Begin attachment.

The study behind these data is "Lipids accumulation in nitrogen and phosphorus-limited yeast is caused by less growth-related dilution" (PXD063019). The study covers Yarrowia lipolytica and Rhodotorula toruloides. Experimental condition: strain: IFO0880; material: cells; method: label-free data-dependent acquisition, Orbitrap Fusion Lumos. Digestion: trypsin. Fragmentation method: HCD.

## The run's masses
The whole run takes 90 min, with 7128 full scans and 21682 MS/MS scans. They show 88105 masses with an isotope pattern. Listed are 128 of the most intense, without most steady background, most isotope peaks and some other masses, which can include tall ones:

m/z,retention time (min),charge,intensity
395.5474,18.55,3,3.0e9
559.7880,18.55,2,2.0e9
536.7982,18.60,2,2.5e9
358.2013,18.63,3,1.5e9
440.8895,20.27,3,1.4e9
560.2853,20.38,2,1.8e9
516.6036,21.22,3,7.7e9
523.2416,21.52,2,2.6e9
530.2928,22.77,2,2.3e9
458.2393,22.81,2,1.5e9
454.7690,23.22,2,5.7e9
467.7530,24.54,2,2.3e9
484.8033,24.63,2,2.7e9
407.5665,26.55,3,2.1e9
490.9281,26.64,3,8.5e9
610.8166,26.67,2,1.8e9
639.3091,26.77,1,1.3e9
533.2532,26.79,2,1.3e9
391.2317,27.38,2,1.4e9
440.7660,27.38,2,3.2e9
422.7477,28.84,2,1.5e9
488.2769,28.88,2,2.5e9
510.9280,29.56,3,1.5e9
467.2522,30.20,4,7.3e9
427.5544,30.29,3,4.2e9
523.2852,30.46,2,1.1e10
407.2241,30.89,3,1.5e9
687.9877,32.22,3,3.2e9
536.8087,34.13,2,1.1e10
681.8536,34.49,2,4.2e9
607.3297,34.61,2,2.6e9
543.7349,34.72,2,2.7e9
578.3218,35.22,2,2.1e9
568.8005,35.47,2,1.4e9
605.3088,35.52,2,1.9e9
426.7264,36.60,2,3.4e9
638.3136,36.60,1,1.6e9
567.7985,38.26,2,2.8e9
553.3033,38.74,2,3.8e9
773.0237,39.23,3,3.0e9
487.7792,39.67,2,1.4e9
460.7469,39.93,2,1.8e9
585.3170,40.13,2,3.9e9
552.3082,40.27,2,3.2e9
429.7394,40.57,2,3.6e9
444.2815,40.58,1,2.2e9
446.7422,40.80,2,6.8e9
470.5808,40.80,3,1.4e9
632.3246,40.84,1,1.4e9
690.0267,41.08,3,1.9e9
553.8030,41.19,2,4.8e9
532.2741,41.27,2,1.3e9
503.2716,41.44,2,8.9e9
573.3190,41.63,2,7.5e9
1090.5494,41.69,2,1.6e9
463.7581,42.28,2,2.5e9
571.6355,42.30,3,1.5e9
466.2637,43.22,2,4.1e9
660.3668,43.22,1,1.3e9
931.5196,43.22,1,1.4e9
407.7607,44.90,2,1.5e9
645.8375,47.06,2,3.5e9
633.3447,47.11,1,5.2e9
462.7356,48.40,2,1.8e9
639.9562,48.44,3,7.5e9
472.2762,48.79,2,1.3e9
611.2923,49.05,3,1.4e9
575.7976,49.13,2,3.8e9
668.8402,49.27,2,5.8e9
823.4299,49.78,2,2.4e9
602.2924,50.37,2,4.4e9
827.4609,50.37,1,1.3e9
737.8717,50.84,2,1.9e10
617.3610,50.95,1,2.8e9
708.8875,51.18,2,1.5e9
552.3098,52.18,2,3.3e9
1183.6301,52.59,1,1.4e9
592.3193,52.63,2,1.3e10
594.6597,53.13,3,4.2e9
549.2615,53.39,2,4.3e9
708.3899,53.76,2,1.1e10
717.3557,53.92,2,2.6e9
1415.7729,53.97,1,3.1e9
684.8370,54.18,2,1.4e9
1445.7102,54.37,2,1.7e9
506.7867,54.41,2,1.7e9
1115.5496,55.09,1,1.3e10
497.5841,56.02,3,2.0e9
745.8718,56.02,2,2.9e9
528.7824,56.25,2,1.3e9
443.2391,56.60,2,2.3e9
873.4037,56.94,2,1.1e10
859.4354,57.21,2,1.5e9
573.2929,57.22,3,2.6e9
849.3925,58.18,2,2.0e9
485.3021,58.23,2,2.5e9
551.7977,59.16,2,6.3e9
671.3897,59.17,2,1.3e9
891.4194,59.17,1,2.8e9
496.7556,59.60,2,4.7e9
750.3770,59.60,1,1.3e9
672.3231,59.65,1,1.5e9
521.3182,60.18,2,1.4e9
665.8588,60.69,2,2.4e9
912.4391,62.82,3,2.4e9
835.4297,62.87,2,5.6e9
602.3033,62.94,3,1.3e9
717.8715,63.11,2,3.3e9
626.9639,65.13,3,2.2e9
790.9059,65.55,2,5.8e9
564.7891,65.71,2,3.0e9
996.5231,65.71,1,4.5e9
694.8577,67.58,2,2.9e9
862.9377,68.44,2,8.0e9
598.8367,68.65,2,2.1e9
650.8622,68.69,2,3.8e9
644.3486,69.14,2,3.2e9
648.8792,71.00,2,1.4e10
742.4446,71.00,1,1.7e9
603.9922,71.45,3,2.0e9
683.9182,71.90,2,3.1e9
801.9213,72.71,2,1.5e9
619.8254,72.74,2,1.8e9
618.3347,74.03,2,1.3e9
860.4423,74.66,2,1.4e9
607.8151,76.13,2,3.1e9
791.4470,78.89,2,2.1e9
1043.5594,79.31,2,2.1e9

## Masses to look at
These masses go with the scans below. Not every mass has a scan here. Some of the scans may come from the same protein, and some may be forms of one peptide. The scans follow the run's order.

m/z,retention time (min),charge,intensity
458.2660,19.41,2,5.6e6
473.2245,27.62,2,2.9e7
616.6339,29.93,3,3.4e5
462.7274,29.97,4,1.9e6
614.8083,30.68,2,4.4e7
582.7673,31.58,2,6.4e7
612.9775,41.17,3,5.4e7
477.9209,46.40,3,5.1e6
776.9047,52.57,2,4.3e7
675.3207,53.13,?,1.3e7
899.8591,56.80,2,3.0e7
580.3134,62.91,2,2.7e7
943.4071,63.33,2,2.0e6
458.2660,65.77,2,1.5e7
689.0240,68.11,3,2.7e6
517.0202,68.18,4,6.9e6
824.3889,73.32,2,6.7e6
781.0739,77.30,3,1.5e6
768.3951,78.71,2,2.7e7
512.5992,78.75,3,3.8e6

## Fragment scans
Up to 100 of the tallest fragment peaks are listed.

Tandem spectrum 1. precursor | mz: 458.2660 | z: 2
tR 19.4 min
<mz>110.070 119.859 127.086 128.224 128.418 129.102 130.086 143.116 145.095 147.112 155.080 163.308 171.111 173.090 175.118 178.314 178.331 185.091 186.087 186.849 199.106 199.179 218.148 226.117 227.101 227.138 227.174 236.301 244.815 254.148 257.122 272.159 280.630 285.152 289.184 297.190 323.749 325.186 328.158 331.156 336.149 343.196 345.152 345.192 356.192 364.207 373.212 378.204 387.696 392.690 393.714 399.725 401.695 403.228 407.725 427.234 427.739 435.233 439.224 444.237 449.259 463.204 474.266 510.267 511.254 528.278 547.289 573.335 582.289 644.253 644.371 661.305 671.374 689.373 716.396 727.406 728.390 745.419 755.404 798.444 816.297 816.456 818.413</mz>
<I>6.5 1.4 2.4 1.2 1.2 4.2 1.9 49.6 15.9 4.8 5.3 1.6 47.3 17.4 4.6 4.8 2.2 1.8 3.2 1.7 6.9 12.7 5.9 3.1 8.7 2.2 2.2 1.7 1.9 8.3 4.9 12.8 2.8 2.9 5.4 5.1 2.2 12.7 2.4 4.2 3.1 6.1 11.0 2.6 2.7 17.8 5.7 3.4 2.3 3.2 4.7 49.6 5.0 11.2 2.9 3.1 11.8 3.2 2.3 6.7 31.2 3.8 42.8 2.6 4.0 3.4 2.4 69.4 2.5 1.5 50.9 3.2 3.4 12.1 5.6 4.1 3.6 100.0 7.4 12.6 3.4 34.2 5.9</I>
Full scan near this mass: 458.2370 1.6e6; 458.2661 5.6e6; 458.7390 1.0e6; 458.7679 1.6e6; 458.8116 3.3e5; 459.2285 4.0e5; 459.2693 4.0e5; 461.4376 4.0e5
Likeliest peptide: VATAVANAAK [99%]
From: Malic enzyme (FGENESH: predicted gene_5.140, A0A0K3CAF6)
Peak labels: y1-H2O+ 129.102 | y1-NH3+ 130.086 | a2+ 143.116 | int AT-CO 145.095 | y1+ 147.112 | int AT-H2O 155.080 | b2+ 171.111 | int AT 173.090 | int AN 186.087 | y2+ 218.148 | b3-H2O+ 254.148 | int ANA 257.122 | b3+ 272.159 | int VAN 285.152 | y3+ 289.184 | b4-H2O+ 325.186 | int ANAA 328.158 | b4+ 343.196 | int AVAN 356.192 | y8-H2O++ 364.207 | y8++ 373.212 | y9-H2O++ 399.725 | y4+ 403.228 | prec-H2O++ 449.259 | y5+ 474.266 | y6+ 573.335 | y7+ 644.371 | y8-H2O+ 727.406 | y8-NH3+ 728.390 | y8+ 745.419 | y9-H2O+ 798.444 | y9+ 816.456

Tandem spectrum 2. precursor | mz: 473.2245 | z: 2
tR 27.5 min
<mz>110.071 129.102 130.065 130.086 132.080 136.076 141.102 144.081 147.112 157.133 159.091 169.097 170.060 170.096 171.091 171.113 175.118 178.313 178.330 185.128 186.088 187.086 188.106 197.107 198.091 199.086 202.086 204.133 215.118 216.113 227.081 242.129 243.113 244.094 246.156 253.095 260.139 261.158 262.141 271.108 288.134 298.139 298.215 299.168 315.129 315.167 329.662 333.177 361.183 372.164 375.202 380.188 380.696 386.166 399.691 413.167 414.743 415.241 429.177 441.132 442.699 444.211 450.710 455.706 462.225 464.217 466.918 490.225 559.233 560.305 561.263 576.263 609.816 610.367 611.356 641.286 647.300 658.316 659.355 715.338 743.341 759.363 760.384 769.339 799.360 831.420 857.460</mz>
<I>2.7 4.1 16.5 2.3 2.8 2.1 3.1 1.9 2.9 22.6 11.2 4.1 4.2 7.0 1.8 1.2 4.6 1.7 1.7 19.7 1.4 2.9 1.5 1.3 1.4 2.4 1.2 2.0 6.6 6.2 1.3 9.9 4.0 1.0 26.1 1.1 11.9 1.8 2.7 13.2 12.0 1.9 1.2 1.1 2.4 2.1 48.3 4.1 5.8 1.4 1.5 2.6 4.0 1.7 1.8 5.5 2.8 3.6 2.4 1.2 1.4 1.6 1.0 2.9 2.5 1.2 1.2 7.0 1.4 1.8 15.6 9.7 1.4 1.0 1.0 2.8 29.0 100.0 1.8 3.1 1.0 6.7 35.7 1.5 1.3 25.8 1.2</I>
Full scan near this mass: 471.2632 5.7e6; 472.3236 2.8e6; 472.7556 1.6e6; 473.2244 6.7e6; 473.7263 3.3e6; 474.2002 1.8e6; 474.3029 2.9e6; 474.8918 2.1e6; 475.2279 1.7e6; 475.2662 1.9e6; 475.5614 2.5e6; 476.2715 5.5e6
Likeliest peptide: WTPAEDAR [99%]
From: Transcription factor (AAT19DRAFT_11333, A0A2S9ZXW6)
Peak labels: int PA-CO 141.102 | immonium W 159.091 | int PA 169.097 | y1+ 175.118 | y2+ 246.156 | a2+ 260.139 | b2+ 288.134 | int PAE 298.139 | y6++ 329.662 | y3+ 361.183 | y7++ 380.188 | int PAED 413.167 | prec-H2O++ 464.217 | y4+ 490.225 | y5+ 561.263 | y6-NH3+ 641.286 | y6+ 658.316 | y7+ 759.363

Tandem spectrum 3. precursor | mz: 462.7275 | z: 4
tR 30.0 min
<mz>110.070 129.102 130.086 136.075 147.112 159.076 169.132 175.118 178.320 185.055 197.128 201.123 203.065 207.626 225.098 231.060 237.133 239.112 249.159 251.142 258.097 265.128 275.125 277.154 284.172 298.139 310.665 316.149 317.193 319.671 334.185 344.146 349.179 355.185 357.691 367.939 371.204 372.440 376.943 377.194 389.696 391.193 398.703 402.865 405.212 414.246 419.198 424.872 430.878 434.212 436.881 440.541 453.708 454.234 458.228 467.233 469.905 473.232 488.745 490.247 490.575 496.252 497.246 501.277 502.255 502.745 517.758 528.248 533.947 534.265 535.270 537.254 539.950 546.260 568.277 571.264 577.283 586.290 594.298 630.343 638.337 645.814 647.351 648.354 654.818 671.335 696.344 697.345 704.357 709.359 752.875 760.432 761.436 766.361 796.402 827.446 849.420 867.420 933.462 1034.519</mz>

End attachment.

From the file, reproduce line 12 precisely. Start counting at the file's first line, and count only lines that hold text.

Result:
523.2416,21.52,2,2.6e9